There are several visual characteristics that define Wright’s “Prairie Style” including predominant horizontal lines, window openings in clusters or bands, exaggerated roof overhangs.

It’s possible to continue, using the house as a WINDOW into the clients (Frederick Robie, wife Laura née Hieronymous , son Frederick Jr., and daughter Lorraine), the source of their wealth (automobile manufacturing), and their reasons for choosing the site (to be near Mrs Robie’s alma mater the University of Chicago and her social connections there). WE can legitimately ask what role the house played in their business, social and family life.

  • What construction challenges did the house present its builders H. B. Barnard & Co.?
  • Did Robie entertain business associates here or prefer to do that in the more neutral territory of a downtown social club?
  • How often did Mrs Robie invite university friends and faculty into her home—and how did they react to a design so different from its neighbors in both style and furnishings?
  • Who occupied the service wing (two servant’s rooms and an attached three-car garage)?
  • Why did the Robie family occupy the house for a mere fourteen months?

MIRROR is a category of meaning that will vary with the viewer: What I see and why I see it, i.e., what interests me particularly about the house, may not coincide with your observations or the perspectives they represent. [Think of the Mirror of Erised in “Harry Potter.”] I, for example, am curious about access to the house—the long front on 57th Street presents a level of openness, of visual access, which is both illusory and contradictory: Wright has contrived the planters, roof overhangs and faceted leaded glass doors for light to enter but also to keep out prying eyes. And the entry is anything but obvious and the front door itself so concealed that it conjures the citadel at Mycenae. Was this requested by the Robies or does it represent Wright’s own ambivalence about the institution of marriage? The architect was unable to supervise construction because he had run off to Europe with the wife of a client and the Robie marriage itself would dissolve by divorce in 1912. It reads too much like “The Forsyte Saga.” When I saw the building as a teenager was influential in my choice of architecture as a career. Clearly I see the house for what it can tell us regarding Edwardian social propriety and a personal talisman for fifty-seven years.

Which brings us to LENS, precisely the “big picture” view that any piece of architecture invites; the LENS permits us to see around corners and in greater detail what the WINDOW does not. A survey of architects several years ago identified Robie House as one of the ten most important buildings in the United States. It appears prominently in the Ausgeführte Bauten und Entwürfe von Frank Lloyd Wright (a.k.a. the Wasmuth Monograph) whose 1909 publication brought Wright to Europe before the building was even complete. And threats to its existence in 1957 led to the worldwide preservation that has resulted in its restoration as a house museum.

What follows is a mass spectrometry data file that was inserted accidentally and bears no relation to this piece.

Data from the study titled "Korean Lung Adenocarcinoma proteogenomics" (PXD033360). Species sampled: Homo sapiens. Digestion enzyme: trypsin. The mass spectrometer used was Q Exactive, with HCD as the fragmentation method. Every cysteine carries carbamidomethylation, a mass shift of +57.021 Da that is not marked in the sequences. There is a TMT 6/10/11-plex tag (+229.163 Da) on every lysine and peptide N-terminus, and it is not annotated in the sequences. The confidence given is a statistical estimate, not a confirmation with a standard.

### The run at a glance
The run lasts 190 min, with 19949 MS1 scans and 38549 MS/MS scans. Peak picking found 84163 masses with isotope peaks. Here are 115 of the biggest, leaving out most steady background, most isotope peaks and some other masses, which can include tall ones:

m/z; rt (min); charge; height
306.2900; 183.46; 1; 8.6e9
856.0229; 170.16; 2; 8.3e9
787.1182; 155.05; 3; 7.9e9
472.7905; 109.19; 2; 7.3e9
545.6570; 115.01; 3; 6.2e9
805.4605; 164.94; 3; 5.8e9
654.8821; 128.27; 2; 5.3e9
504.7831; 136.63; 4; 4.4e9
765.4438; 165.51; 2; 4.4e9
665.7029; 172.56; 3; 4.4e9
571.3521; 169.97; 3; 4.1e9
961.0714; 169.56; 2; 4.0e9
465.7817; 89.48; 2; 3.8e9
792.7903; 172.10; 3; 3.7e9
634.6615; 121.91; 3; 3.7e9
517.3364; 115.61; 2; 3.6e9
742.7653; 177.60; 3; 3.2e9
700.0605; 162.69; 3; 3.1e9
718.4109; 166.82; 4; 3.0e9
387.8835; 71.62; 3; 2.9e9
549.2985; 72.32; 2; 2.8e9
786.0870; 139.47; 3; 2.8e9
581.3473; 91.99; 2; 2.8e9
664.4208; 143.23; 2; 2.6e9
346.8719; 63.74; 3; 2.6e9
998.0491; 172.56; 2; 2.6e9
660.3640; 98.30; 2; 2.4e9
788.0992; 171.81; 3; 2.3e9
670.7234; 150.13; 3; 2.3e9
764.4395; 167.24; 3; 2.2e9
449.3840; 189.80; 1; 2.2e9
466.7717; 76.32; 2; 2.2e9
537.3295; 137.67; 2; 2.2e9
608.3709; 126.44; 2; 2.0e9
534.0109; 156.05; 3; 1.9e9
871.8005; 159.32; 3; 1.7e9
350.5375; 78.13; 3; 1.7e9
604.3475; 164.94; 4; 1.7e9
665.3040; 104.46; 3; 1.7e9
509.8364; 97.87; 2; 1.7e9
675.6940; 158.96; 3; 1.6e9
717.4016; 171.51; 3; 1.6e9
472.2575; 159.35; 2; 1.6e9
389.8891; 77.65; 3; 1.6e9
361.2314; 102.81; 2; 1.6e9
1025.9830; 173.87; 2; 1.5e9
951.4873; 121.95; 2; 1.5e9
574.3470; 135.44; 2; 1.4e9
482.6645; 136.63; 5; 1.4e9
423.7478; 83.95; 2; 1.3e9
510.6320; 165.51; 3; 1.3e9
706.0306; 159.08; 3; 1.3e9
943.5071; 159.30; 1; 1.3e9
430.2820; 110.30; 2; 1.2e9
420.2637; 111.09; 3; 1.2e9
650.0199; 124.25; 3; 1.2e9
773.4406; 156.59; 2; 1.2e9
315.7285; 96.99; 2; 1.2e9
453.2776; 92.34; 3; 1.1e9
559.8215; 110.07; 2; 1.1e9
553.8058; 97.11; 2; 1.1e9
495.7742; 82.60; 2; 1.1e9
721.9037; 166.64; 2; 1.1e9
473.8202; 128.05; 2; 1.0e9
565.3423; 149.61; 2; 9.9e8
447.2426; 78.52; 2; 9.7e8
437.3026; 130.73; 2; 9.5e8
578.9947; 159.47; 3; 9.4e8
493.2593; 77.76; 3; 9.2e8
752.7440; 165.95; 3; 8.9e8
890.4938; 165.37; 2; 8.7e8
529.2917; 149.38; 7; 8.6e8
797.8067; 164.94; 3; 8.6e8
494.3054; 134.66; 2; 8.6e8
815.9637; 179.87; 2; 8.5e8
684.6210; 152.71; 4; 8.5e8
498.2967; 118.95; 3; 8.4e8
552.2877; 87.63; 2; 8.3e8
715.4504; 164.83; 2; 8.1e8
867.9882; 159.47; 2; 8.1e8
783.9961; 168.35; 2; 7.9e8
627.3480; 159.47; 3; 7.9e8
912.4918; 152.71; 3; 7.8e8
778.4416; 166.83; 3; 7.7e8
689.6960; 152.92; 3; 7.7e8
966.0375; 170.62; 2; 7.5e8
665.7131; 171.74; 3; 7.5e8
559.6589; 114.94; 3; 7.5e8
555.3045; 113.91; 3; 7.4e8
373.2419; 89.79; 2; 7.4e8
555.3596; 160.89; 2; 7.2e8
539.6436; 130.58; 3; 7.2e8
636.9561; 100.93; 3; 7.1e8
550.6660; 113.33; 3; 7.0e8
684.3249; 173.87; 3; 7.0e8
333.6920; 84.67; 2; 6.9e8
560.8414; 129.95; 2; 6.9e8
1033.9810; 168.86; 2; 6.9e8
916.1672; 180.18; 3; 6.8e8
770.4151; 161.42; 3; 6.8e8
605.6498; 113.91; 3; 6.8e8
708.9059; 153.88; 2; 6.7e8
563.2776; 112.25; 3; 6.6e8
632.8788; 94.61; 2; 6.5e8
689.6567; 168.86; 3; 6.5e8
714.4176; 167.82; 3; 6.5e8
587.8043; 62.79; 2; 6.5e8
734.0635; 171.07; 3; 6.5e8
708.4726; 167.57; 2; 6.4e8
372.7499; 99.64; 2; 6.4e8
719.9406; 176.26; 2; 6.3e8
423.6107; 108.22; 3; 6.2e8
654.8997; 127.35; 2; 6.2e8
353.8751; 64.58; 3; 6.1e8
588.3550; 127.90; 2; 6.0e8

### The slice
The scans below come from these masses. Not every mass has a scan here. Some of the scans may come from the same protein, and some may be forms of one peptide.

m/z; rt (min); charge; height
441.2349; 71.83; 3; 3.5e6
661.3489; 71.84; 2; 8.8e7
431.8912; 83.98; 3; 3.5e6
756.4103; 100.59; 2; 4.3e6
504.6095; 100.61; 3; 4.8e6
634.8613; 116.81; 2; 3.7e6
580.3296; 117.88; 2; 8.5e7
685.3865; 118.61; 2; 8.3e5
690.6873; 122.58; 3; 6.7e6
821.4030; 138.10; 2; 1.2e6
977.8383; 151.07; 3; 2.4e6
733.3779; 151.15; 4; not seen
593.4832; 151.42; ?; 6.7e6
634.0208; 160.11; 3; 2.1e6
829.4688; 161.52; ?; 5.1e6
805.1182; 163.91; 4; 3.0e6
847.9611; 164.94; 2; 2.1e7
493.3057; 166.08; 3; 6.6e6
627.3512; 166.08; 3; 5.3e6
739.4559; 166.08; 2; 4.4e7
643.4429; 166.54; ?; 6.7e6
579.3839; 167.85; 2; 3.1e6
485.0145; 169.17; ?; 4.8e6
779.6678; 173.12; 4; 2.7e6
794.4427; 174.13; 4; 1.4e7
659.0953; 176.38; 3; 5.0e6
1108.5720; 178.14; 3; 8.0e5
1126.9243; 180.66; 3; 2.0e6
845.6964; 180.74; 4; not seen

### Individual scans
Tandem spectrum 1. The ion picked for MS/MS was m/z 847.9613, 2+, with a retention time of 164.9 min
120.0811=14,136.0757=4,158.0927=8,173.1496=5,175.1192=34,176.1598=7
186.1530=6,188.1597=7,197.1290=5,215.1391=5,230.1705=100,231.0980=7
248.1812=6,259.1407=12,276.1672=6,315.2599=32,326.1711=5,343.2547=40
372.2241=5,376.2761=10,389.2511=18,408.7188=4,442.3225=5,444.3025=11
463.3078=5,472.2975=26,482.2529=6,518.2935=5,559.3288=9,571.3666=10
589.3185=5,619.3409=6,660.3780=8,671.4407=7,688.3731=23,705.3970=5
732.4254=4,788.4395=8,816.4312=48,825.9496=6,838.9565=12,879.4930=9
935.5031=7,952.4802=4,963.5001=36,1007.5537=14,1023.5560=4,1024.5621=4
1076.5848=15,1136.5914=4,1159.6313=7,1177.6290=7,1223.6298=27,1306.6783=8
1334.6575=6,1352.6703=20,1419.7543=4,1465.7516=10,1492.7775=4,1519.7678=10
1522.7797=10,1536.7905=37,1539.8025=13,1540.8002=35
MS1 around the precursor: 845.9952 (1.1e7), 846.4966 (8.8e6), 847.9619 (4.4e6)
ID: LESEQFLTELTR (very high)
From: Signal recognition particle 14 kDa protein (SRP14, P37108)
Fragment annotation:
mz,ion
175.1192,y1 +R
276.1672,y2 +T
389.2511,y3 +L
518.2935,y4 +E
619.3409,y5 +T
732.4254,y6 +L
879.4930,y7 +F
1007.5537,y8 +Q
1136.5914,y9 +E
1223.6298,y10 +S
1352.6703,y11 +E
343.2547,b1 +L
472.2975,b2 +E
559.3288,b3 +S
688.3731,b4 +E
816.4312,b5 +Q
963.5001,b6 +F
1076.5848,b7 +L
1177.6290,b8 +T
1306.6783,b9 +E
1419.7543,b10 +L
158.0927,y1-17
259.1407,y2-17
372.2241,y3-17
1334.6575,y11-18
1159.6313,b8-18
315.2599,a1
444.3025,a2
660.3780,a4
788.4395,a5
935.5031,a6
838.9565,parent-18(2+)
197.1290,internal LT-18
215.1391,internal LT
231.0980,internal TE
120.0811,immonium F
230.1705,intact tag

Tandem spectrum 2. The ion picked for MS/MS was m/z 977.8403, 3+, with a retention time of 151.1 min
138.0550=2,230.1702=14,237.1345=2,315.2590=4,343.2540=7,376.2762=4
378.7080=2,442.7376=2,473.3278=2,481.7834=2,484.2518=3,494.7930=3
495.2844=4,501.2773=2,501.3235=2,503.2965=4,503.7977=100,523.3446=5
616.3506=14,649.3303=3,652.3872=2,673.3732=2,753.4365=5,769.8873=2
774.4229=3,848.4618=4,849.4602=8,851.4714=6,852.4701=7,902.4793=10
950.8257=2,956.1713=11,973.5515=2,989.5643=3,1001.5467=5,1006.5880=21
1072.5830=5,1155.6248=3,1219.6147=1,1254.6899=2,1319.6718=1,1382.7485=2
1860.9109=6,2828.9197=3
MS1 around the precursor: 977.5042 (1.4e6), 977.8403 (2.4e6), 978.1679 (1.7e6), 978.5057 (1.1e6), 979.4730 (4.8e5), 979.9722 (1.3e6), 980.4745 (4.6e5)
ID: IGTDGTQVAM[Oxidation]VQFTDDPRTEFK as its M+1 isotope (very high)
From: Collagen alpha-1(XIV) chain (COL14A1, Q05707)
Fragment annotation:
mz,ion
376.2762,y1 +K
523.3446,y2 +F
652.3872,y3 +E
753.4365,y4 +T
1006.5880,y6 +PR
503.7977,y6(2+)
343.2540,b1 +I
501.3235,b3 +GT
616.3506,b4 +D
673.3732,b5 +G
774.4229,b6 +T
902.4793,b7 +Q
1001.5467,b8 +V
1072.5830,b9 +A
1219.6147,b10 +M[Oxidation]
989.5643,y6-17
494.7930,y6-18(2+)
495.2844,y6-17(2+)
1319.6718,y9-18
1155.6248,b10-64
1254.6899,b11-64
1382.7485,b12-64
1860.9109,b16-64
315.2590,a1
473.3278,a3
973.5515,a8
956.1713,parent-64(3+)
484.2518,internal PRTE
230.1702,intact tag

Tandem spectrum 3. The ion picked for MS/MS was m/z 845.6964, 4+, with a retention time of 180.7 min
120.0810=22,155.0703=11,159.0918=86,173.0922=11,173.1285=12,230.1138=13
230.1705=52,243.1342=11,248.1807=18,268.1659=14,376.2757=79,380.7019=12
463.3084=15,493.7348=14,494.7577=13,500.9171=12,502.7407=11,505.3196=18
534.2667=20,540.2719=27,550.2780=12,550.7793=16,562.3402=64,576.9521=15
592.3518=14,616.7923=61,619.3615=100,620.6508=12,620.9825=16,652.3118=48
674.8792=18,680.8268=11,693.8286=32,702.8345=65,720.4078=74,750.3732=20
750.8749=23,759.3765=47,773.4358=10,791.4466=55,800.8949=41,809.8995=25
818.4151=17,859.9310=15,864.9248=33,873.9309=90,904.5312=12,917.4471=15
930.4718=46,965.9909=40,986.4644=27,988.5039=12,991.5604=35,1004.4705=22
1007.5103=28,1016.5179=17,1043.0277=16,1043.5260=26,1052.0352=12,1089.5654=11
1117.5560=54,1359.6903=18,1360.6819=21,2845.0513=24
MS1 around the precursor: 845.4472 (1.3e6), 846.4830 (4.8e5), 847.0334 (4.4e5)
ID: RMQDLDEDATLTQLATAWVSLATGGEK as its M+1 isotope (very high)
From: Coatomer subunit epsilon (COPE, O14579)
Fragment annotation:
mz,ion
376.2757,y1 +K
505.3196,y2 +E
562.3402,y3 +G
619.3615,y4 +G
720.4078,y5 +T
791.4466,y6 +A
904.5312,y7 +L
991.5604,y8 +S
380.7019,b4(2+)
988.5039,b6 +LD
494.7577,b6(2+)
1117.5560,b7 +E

History + Theory + Criticism + Implementation


There is a difference between a course titled “The History of Architecture” and another called “Architectural History.” The first is fundamentally a sequence of styles and their characteristics, the details that help us differentiate one style from another. The other is holistic — including social-economic, political, technological and æsthetic perspectives — and uses architecture as a window into the past. This is the course I’d prefer to take and the one I try to teach.

Examining the history of any field or discipline involves four points of view on a spectrum from objective to subjective.  And each of those vantage points consists of a series of questions. History, for example, is at the extreme objective end of that spectrum and entails the questions What? Where? When? and Who? Consider the Sagrada Familia as an example:

  • Its full official title is Basílica i Temple Expiatori de la Sagrada Família—the Basilica and Expiatory Church of the Holy Family—usually shortened to Sagrada Familia.
  • It is located in the Eixample neighborhood of Barcelona, capital of the Spanish Autonomous Region of Catalunya.
  • It was begun in 1882 and remains incomplete today, with a goal of completion by 2026.
  • The original architect was Francisco Paula de Villar who resigned in 1883 and was replaced by Antoni Gaudí, who remained its architect until his death in 1926.

Most of these statements are factual and unlikely to find disagreement. They are objectively true.

Theory is centered on the question Why? Why, as a late 19th century foundation, does its plan so closely resemble the ground plans of so many French Gothic cathedrals of the years 1150-1350? Why, then, do its columns lean so precariously from the perpendicular, unlike its French Gothic precedents? Why do its decorative elements range so widely in style, from Gothic Revival to Art Nouveau and even Cubism? To answer those questions, given that Gaudí is long dead, we might consult several sources that yield conflicting ideas and interpretations. There are certainly “answers” I prefer, but I’m also open to new perspectives and willing to change my mind. Suffice to say, Theory is measurably less objective than History.

Criticism takes us one more step toward the subjective and asks a single question: How well did Gaudí satisfy his client’s needs? How successful is the Sagrada Familia as an expression of Roman Catholic theology? Then (1885) or now (2016)? The critical evaluation of Gaudí’s design will differ with each of our individual perspectives. To what extent can the Sagrada Familia be used to understand its time and place?

Implementation brings us to complete subjectivity: Based on your evaluation of the Sagrada Familia and all its fame and flaws, How would you have done it? What would you as a designer do to improve upon Gaudí’s evolving solution to the problem presented to him? How would you “complete” a building left unfinished at his death in 1926, for which Gaudí’s intentions may be insufficiently documented? What compromises, if any, would you accept to complete the building by the 2026 centennial of the architect’s death?